Metal cutting and other critical laser operations are sensitive to any variation in kerf width or cross-section. The kerf™s quality depends on the polarization orientation relative to the cut direction. This is illustrated in Figure 1.
Current theory suggests that the assumption of a focused beam striking the work piece at normal incidence is only true at the cut™s beginning. Once the kerf forms, the beam encounters metal at some large angle of incidence, Î˜, as shown in Figure 2. Light which is s-polarized with reference to such a surface is reflected much more than light which is p-polarized, leading to the difference in cut quality.
Introducing a quarter-wave (90°) reflective phase retarder into the beam delivery path eliminates kerf variations by converting linear polarization to circular polarization. Circular polarization consists of equal amounts of s-polarization and p-polarization for any beam orientation, therefore all axes encounter the same composition of polarization, and material is removed uniformly regardless of cut direction. This is illustrated in the photos below.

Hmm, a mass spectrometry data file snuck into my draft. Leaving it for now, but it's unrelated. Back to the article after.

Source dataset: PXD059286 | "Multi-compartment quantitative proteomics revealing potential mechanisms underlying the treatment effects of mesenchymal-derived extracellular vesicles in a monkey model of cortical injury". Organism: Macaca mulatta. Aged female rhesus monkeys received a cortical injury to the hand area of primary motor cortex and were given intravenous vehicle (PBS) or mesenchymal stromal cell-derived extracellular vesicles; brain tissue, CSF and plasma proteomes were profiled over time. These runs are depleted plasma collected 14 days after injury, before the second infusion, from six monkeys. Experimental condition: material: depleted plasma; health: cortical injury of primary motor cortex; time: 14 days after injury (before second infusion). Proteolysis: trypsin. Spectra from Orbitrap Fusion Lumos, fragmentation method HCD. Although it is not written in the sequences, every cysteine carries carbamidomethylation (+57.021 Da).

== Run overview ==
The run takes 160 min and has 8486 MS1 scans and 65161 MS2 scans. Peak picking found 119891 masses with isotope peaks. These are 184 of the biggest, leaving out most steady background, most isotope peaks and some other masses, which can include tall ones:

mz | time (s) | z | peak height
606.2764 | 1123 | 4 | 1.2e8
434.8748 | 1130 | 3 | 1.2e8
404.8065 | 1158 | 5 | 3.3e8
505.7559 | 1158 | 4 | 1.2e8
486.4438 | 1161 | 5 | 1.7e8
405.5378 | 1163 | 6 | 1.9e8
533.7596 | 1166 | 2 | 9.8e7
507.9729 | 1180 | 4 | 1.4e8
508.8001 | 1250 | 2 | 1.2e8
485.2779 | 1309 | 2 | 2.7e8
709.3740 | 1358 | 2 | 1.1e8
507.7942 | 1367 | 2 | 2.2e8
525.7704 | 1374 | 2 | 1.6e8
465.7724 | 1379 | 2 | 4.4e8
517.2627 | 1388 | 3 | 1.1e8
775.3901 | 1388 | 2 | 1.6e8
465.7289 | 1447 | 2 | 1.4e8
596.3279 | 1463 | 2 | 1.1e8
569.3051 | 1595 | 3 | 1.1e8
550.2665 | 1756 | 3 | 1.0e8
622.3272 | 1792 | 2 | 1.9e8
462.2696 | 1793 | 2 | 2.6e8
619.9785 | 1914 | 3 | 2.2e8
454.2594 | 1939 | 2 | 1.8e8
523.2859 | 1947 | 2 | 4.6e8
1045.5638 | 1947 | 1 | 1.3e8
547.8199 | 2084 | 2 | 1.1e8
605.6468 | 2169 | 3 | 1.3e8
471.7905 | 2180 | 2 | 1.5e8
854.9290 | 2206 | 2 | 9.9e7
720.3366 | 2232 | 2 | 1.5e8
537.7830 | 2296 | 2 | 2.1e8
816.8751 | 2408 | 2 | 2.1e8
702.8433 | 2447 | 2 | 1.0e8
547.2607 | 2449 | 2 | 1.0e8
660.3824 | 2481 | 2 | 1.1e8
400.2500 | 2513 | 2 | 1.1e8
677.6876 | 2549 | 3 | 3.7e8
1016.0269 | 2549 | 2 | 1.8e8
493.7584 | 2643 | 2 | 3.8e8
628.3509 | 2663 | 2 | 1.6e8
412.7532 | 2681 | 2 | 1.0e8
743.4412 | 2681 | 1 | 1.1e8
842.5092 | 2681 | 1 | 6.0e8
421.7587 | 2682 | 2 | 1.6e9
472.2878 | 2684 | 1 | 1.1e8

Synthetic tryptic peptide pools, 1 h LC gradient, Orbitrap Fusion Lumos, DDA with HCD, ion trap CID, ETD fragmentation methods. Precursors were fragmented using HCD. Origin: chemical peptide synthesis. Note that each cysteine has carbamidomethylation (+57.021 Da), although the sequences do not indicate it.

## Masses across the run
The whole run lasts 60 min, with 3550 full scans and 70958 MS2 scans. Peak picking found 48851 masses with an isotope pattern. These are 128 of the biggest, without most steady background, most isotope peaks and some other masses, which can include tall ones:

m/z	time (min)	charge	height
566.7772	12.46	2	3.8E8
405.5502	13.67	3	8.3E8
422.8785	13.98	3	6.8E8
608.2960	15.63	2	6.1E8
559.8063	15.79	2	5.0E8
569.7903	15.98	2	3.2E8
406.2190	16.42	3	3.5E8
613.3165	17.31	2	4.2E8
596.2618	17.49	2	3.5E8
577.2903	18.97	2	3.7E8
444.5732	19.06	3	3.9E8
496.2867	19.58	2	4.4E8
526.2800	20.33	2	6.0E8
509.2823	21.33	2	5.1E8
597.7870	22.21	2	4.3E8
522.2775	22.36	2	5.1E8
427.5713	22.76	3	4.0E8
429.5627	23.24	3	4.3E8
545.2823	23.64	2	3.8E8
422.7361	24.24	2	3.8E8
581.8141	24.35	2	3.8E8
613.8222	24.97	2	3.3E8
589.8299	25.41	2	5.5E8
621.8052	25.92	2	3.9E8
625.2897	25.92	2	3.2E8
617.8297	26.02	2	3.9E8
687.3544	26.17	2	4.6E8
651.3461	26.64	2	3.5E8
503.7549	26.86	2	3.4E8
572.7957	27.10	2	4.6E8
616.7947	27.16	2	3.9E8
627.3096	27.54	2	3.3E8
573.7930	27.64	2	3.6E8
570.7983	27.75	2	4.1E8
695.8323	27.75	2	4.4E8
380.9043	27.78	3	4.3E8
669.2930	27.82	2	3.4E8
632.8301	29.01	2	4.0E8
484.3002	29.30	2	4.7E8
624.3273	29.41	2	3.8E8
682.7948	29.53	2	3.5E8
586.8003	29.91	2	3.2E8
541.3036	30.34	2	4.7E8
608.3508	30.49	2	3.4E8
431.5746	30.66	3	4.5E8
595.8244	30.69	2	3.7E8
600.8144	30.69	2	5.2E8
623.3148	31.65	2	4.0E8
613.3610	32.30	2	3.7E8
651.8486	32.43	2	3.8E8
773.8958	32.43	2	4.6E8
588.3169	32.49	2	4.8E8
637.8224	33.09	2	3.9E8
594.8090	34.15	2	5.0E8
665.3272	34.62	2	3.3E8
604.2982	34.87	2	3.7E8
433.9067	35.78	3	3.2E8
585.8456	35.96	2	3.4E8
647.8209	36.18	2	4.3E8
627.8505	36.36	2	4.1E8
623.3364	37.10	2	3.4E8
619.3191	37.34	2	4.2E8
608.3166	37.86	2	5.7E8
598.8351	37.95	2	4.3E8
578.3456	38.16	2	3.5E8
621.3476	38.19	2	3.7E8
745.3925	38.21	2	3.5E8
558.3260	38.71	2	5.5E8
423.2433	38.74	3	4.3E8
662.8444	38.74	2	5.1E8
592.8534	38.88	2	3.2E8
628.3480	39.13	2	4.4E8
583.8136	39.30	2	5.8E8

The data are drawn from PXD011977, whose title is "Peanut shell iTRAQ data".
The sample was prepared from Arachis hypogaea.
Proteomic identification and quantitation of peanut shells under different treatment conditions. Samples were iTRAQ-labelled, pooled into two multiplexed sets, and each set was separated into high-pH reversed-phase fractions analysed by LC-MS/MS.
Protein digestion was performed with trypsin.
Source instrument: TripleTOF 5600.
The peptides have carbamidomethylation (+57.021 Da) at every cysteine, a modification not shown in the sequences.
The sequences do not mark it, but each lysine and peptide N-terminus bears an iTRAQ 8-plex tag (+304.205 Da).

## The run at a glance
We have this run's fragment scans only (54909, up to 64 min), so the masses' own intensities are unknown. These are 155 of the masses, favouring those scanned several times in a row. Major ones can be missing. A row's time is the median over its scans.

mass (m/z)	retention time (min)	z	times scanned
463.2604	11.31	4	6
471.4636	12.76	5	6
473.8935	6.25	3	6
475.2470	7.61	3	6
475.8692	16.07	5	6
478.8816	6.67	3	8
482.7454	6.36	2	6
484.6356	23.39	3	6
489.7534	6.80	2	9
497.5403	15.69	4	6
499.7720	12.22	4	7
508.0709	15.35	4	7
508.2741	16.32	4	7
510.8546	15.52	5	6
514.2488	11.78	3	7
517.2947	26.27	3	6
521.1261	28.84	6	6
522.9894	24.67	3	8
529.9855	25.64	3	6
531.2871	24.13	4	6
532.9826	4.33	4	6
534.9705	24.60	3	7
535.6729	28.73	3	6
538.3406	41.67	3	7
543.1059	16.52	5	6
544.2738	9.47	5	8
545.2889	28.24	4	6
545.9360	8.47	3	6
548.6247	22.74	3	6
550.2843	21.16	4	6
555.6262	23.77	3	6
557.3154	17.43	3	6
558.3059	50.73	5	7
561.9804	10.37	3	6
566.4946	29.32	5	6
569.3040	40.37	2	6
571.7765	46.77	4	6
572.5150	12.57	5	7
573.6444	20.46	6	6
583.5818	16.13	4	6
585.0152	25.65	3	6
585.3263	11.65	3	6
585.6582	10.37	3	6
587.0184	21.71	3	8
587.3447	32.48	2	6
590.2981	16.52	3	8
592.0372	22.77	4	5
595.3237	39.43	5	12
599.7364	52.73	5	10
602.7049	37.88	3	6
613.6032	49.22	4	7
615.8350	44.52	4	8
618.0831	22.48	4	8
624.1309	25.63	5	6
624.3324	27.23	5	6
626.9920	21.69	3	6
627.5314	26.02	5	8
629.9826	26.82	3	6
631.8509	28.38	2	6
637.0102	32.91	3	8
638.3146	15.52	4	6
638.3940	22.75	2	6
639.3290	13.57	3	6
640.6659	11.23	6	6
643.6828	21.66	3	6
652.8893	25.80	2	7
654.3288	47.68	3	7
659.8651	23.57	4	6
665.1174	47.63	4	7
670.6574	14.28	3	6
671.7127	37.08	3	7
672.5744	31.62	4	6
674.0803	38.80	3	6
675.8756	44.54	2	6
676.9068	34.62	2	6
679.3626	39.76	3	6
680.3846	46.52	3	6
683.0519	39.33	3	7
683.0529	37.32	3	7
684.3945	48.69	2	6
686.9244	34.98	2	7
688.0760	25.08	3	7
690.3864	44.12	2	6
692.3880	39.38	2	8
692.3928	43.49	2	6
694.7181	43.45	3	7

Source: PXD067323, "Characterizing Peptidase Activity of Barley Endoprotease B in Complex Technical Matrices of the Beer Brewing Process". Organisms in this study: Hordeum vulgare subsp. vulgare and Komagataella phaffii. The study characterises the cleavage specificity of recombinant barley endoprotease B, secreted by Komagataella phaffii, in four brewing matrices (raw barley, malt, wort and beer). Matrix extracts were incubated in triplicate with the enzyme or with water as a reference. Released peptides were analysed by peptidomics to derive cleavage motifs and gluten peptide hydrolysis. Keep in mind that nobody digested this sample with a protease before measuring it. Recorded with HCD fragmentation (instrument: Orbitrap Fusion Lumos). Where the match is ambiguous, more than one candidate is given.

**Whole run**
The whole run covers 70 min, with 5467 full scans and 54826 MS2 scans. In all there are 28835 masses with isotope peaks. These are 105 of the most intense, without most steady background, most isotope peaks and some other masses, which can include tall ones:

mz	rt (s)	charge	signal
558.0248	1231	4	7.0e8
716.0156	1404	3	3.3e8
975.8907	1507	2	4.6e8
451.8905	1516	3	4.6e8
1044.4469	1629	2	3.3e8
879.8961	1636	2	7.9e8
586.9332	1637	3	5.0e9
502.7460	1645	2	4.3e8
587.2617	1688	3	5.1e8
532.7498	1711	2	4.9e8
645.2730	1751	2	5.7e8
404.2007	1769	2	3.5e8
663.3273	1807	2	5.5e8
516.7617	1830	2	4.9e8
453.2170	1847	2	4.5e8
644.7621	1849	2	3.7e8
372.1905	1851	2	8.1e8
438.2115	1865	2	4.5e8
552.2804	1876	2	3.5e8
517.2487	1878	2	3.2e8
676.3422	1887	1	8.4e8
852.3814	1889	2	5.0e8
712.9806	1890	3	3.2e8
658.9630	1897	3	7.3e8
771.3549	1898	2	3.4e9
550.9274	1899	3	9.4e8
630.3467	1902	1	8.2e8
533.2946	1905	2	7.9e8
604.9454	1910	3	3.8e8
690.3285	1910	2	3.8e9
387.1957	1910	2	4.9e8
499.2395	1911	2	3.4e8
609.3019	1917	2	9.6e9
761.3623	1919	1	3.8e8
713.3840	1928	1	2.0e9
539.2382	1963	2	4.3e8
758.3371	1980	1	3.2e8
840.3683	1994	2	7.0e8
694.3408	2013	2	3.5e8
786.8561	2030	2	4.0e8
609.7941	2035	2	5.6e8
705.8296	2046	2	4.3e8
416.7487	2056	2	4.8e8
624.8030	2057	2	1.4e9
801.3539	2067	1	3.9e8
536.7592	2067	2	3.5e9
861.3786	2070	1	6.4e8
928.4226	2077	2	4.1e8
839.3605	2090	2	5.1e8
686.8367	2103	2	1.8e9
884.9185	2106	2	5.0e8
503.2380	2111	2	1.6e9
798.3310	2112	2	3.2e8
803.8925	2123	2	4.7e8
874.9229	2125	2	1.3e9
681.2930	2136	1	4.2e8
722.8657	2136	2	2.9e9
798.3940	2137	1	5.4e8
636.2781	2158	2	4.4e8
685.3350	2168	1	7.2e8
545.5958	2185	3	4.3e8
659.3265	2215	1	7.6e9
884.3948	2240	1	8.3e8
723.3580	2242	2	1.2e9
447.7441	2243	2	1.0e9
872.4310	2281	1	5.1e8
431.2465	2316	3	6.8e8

A linearly polarized beam is oriented so that the plane of polarization is 45° to the plane of incidence and strikes the RPR at 45° to the normal, as shown in Figure 3. The reflected beam is circularly polarized.
The substrate choice depends upon the power level at which the laser operates. Alternate substrates, including water-cooled copper, are available. Eighth-wave and sixteenth-wave RPR designs, and designs for peak wavelengths other than 10.6µm are also available. Please contact a II-VI sales representative to obtain a quotation.